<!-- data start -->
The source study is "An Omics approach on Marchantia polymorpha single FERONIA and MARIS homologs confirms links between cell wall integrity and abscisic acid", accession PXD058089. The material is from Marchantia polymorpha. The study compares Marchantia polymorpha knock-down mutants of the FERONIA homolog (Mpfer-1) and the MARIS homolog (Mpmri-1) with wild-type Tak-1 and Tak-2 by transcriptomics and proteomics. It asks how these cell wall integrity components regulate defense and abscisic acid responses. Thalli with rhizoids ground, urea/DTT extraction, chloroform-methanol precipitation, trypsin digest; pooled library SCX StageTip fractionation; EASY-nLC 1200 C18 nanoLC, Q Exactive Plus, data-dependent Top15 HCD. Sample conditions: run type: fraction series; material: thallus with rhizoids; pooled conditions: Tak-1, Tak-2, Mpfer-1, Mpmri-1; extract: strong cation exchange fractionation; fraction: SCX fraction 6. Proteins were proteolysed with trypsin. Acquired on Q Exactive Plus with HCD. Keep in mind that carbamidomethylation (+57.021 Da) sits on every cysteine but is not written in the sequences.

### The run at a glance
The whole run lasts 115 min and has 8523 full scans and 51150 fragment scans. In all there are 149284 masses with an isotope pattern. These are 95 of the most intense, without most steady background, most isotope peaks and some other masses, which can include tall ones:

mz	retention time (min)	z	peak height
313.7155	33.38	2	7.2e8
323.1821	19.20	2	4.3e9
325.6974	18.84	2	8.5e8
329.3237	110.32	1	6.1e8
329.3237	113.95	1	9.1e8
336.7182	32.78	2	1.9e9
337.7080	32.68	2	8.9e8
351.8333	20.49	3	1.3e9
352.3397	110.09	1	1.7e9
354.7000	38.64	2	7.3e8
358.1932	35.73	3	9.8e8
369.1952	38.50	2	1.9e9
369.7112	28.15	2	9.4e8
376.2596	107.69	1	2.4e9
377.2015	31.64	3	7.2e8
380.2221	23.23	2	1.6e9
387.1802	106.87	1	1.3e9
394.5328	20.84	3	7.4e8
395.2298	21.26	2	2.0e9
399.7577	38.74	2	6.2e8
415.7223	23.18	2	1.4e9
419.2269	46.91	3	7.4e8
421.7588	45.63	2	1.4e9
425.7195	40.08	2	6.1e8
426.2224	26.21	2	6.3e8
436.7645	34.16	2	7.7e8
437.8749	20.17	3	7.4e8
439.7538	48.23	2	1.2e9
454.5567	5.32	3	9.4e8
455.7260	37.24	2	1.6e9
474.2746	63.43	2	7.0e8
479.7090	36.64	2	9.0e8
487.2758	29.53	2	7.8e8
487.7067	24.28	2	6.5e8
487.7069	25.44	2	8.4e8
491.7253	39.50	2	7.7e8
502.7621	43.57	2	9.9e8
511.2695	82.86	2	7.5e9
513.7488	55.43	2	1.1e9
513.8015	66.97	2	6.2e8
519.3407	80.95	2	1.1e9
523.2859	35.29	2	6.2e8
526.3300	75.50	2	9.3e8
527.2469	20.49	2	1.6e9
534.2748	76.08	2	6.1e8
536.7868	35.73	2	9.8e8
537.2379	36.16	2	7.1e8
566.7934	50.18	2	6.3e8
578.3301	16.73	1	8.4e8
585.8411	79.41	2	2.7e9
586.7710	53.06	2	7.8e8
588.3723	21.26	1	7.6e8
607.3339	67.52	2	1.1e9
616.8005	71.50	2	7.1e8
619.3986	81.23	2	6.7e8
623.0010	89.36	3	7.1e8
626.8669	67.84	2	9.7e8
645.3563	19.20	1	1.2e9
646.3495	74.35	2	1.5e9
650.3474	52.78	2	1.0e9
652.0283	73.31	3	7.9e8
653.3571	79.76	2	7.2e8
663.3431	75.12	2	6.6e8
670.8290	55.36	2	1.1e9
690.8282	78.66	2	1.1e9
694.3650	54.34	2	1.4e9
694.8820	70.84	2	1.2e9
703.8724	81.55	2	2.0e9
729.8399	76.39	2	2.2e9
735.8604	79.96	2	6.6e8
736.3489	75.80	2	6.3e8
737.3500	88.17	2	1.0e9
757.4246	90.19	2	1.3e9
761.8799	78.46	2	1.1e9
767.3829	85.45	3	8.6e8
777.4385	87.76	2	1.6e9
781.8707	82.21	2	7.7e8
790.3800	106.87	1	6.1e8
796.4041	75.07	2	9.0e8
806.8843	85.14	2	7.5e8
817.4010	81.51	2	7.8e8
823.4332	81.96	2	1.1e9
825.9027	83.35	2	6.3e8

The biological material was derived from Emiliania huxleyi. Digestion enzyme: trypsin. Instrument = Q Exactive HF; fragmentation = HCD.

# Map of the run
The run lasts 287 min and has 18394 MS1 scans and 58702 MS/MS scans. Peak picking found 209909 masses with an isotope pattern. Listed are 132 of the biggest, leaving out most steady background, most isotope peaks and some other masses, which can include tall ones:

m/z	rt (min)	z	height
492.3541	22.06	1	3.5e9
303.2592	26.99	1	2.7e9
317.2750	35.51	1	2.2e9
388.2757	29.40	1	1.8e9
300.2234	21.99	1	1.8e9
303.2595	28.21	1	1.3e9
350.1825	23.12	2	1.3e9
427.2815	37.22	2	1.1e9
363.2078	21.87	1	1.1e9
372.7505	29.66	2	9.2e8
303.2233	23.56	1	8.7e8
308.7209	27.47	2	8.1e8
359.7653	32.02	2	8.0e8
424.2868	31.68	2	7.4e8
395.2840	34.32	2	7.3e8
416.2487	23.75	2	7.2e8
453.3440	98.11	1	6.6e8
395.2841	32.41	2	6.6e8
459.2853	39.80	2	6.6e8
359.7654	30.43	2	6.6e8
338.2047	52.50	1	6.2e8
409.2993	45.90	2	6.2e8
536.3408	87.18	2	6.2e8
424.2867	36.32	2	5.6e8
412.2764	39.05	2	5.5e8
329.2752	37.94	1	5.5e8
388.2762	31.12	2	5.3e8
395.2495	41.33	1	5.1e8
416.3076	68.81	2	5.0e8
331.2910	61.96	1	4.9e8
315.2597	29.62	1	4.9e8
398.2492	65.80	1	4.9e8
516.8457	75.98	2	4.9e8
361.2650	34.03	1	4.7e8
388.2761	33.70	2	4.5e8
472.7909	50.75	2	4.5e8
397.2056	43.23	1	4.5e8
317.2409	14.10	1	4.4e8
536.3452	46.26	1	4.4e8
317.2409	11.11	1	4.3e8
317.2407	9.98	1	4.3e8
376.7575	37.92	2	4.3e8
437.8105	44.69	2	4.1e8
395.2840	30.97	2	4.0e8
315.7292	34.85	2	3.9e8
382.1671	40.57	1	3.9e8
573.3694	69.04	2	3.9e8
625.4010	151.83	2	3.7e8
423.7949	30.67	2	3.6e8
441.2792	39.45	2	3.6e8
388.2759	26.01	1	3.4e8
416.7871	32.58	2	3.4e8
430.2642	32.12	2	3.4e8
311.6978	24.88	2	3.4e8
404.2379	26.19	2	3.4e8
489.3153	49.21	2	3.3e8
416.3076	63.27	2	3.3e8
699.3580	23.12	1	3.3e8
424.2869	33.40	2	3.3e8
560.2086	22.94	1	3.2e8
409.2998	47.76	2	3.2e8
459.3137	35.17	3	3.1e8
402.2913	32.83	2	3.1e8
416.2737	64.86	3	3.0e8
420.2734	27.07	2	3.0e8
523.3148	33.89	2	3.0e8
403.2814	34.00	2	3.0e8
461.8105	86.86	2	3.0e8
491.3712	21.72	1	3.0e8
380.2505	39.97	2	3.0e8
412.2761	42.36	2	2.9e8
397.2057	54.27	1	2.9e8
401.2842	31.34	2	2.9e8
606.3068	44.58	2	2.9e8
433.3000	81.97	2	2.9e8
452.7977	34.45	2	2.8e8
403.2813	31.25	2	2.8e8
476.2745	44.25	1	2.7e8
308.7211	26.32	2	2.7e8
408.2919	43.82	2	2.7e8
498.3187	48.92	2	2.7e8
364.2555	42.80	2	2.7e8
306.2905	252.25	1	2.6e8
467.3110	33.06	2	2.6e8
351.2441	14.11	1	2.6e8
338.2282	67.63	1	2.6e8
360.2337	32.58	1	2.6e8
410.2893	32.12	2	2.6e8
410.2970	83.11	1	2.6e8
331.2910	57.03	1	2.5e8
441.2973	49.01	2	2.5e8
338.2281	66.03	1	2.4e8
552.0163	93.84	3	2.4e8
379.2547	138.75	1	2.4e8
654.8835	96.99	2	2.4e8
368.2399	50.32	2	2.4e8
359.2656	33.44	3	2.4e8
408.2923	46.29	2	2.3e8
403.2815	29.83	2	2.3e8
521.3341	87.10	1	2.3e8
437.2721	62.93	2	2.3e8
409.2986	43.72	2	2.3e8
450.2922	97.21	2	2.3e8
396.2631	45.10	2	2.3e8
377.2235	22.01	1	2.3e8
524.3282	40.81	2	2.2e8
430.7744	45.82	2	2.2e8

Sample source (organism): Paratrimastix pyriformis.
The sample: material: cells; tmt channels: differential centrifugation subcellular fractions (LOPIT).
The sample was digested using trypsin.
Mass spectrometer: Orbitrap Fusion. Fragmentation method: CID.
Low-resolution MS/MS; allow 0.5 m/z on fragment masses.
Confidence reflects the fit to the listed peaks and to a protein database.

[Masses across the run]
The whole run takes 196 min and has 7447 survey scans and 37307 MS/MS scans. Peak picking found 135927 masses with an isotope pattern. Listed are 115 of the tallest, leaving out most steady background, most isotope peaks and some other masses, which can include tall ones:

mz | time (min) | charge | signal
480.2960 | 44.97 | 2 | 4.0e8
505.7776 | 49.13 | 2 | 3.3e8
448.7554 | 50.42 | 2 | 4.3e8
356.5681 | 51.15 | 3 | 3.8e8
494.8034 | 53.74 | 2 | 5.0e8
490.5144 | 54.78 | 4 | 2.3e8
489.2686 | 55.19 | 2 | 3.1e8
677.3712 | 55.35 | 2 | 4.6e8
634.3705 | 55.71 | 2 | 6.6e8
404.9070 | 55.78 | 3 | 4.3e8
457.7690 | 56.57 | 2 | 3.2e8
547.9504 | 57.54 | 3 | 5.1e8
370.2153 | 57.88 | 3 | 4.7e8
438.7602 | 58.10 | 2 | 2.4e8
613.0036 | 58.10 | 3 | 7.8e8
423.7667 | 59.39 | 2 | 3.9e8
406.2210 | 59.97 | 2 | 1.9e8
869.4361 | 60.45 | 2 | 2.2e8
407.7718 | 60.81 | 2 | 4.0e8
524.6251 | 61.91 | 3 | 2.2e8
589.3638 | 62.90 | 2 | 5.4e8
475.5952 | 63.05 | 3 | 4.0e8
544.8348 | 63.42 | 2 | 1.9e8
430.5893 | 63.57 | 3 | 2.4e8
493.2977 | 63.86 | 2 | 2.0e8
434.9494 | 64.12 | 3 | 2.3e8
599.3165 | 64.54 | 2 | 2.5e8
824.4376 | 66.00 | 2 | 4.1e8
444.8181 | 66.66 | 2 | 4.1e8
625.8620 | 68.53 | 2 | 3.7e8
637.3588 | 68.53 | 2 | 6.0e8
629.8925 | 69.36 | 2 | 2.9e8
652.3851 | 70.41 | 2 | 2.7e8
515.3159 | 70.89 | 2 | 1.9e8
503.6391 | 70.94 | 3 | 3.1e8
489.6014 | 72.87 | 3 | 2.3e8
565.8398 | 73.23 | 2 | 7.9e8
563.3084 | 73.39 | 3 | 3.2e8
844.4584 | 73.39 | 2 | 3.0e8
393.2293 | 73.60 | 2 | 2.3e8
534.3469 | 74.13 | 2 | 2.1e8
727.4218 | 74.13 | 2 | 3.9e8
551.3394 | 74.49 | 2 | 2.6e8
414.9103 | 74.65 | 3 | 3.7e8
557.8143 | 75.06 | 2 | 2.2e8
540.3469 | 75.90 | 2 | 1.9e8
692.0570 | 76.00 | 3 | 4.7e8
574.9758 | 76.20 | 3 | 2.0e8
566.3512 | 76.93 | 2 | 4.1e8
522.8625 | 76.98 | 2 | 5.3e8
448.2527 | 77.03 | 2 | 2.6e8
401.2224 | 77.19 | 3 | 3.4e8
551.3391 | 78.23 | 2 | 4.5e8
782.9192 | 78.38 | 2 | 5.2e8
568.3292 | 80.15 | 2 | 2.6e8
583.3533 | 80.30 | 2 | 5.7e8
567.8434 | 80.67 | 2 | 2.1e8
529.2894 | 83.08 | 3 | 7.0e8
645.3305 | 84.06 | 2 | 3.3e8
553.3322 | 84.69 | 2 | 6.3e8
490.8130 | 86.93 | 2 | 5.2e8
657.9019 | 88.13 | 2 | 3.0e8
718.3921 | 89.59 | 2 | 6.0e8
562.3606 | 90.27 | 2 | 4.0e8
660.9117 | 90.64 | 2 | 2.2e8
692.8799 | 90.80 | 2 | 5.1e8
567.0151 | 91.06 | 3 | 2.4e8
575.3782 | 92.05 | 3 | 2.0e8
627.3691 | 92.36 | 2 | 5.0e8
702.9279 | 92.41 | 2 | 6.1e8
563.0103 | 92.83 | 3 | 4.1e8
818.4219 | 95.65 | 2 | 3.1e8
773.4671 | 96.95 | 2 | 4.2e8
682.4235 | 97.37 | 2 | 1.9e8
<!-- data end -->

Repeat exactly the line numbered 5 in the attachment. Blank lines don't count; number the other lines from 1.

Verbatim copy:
313.7155	33.38	2	7.2e8